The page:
'Total War: Rome II', a strategy computer game from SEGA and Creative Assembly.
They say that good things come to those who wait. Well, by that logic those who have been waiting for the sequel to PC game Total War: Rome should expect great things from Total War: Rome II. After all, they've been waiting nine years for the darn thing.
Good or bad, players can be certain of one thing right out of the box: Rome II is big. Really big.
"It's the biggest game we've ever made," said Studio Communications Manager Al Bickham during a behind-closed-doors presentation of the game last week.
In fact (just in terms of the game map itself), players will find that it goes as far north as Scotland, down through the Mediterannian, from Portugal on the West through to the Middle East. Compared to that of developer Creative Assembly's previous game, Total War: Shogun 2, the game is enormous.
"The campaign map for Rome II - you know, the kind of turn based part of the game where the game of statecraft and expansion and diplomacy - that campaign map is huge," stated Bickham during a post-presentation one-on-one interview. "It's four times the size of Shogun 2 in terms of scale."
In addition to having a vastly larger campaign map, Rome II also offers a greater diversity in its units. Shogun 2 had some 40 different military units to command. Rome II has in excess of 700.
But simply being large is one thing. Being good is something else entirely. Luckily, after having some hands-on time with an early build of the game, it seems that CA is doing just fine on that front as well. It's not perfect, but the game still has a little of development time left before it comes out in a little more than a month to work out the few remaining kinks.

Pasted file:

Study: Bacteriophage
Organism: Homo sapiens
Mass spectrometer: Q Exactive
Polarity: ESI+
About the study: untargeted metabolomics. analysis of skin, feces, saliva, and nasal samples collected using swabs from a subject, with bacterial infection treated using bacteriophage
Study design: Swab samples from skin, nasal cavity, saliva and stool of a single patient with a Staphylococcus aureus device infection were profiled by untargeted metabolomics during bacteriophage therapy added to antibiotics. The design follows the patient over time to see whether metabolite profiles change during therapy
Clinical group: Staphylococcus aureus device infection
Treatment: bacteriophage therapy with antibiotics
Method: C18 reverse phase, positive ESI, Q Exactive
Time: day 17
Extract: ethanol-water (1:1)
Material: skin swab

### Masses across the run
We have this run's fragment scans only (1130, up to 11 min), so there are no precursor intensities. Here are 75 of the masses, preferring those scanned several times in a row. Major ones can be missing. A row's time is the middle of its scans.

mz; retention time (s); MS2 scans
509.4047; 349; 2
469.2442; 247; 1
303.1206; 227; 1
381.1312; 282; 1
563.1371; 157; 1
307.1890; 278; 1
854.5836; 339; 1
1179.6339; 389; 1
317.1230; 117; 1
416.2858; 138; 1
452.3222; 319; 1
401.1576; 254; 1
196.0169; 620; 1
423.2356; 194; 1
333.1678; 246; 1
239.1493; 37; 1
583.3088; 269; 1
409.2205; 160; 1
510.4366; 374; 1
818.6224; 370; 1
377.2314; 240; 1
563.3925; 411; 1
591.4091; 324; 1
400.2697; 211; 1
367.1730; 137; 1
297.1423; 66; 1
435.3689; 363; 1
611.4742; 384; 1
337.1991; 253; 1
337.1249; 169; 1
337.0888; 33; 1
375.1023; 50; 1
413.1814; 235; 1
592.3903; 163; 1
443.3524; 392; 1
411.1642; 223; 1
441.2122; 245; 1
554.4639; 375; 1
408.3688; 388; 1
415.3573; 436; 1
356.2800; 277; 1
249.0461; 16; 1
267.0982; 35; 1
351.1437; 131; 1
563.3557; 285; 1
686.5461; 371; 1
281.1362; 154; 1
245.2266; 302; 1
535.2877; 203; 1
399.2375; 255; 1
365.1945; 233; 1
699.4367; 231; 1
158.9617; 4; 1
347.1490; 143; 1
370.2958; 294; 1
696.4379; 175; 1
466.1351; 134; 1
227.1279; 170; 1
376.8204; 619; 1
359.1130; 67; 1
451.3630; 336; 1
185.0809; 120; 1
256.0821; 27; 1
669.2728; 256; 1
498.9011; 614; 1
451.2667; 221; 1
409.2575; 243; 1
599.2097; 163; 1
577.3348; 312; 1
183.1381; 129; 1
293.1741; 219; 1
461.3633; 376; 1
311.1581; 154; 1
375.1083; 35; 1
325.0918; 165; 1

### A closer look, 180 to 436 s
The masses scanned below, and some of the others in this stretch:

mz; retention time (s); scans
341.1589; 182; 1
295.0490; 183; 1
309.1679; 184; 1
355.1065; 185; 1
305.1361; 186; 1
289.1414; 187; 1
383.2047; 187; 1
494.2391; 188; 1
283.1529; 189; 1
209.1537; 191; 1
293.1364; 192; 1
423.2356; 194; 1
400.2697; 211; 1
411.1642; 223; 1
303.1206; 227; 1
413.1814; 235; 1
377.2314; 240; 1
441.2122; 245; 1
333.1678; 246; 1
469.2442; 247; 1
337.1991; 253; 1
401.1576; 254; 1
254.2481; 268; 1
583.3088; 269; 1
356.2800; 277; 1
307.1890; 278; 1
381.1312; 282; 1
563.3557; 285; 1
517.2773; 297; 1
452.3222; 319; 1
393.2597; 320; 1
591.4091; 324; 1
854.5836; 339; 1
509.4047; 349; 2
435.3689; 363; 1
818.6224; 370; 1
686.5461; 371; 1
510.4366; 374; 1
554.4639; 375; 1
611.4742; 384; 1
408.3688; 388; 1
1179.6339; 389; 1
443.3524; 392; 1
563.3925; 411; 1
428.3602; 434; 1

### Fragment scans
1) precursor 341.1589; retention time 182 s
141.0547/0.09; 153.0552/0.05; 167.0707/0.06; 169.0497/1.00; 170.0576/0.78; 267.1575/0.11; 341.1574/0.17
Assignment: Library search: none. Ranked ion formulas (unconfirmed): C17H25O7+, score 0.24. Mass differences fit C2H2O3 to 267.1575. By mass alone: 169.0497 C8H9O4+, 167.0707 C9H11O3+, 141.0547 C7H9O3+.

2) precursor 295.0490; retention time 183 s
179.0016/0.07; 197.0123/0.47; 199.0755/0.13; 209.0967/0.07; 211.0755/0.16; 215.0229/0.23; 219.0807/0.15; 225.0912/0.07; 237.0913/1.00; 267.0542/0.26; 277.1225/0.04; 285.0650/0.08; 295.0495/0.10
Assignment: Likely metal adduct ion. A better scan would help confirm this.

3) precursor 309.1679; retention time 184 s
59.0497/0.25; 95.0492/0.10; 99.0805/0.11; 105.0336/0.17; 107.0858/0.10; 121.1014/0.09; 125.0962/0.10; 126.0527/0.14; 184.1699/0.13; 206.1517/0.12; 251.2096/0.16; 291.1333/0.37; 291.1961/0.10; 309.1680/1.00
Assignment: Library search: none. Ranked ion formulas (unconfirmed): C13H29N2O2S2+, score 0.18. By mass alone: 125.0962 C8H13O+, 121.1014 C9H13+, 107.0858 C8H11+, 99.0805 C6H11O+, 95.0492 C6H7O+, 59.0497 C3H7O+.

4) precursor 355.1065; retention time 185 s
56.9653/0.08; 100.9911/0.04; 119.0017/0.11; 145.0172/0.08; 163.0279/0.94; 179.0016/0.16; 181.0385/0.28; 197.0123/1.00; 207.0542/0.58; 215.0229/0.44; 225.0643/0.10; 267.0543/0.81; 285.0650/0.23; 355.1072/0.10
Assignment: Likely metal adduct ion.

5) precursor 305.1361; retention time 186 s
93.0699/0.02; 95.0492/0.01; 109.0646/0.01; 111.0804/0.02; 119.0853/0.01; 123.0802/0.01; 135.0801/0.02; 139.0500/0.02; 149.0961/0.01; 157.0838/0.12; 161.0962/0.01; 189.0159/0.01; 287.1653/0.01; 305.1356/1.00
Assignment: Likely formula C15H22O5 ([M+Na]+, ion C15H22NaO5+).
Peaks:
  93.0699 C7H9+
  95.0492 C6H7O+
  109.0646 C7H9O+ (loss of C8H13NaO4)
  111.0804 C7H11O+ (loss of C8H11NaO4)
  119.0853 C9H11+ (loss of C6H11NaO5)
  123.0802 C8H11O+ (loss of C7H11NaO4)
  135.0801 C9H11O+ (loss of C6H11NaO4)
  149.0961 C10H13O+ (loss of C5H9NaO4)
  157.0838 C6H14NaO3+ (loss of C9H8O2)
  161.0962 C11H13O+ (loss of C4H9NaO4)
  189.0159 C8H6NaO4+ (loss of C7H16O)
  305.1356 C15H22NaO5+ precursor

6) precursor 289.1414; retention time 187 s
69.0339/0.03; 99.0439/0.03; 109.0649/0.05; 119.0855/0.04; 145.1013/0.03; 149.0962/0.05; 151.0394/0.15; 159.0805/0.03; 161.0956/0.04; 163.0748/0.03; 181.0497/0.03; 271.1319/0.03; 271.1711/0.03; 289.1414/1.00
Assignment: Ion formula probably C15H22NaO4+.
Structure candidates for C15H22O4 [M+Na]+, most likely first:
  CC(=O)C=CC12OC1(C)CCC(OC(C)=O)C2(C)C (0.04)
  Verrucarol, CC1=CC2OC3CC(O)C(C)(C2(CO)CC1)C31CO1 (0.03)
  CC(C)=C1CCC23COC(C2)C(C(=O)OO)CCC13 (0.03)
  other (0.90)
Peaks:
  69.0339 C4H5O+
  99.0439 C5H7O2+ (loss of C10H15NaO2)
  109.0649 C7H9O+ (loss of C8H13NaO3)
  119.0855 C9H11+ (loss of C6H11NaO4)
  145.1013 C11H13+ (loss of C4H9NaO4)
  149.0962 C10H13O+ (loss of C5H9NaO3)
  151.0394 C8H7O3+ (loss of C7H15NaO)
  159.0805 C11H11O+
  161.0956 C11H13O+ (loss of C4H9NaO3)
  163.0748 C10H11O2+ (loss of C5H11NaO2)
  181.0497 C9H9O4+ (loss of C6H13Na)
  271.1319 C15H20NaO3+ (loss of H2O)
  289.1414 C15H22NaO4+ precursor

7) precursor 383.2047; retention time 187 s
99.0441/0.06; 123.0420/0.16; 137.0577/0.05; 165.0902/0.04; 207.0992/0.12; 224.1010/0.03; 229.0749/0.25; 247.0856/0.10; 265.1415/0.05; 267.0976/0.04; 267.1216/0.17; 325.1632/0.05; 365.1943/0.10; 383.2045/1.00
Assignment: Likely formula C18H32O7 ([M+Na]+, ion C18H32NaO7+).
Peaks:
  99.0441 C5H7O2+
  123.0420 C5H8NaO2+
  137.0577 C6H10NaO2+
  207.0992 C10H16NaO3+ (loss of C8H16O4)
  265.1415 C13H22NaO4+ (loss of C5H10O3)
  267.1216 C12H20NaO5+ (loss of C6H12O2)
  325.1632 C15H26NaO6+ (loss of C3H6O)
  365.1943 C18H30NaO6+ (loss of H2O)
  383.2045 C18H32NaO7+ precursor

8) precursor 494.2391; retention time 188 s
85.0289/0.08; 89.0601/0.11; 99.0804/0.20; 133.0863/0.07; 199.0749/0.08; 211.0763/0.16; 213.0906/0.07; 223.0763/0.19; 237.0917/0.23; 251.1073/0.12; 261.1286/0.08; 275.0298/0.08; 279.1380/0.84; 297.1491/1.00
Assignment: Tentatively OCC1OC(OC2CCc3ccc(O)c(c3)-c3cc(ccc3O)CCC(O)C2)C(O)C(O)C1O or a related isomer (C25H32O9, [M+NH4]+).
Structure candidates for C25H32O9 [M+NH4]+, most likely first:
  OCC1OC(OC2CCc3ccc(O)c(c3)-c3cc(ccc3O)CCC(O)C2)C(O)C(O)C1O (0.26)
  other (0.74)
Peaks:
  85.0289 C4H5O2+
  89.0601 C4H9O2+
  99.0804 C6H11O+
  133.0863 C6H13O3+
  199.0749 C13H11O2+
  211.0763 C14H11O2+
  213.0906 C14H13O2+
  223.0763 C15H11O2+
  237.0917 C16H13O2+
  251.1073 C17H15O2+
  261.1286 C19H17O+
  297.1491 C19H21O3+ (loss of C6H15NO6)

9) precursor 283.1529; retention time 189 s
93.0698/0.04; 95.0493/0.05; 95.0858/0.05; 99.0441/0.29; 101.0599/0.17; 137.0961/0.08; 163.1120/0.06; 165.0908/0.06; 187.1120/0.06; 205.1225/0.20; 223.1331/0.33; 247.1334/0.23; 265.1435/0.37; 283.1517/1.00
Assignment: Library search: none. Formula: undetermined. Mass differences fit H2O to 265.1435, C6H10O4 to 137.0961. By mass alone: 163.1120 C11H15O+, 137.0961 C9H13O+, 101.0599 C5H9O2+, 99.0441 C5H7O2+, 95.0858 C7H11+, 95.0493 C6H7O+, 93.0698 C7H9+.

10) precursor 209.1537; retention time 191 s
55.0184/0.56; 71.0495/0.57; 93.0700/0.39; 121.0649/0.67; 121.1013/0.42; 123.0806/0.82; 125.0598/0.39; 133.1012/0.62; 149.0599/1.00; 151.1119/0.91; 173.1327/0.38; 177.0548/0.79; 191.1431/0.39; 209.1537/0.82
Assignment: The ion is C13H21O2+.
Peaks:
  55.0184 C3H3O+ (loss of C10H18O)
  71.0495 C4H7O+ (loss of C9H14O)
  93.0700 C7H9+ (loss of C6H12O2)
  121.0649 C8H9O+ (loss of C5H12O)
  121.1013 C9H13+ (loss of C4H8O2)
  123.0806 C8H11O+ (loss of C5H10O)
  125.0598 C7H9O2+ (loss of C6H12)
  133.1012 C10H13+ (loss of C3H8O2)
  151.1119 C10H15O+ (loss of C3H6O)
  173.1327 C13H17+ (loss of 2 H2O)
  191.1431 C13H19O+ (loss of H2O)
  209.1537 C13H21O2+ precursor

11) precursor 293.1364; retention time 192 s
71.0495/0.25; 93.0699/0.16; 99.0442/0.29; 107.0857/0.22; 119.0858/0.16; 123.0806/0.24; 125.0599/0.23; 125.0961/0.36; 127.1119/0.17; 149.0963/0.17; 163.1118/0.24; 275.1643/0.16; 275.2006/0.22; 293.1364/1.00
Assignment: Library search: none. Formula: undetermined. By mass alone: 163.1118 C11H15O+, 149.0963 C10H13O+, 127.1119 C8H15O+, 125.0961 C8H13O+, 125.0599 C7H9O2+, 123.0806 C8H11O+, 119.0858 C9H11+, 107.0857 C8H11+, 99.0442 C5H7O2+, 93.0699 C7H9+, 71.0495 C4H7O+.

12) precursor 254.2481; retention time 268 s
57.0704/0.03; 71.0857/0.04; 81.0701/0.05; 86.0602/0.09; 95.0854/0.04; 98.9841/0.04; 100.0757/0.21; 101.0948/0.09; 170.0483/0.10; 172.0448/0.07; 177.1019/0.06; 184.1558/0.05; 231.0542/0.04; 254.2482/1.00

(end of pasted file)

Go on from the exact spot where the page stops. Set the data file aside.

A few technical caveats aside, Rome II looks to be every bit the Total War gameplay experience the franchise is known for and more. And the use of the word "more" is as figurative as it is literal.
In addition to simply winning battles (something easier stated than accomplished), players can also find victory in other avenues. This includes the ability to win by having a vastly superior culture to the game's many other factions. The game can also be won through economics. These win conditions are a little more Sid Meier's Civilization-like than Total War players might be comfortable with, but CA seemed very happy the additions.
Another item easily noticed during play is the game's graphical presentation. While not exactly awe-striking on an item-by-item basis, the sheer scale of what the game has to render coupled with how good everything looks overall is quite impressive both in battle and out. It's of Bickham's opinion that the depth and detail found in Rome II (both visually and otherwise) are a couple of the things that will make the game stand out against its predecessors and others similar to it.
"We support that by letting the player get right up close when those big real-time battles happen with 40,000 guys clashing on ancient battlefields," he commented. "You know, you get the camera down there close and you can see each individual man fighting and they've got such a vast range of combat animations and it looks absolutely incredible."
Still, the Studio Communications Manager stated that gamers don't need a top-tier rig in order for Rome II to be played.
"Our aim all along was to not shift the minimum spec of grade of PC you need to play it from Shogun 2," he said. "We've pretty much hitting that; we're close to Shogun 2's minimum spec."
Bickham then continued, "But of course, if you've got a monster PC with two enormous graphics cards and a super-fast processor, we'll take every bit of power you can give us and give you the most visually stunning artistic experience you've ever seen."
Those looking to get their latest Total War fix will be able to do so when SEGA launches the PC exclusive on the 3ds of September.
The ESRB has rated Total War: Rome II as "T for Teen".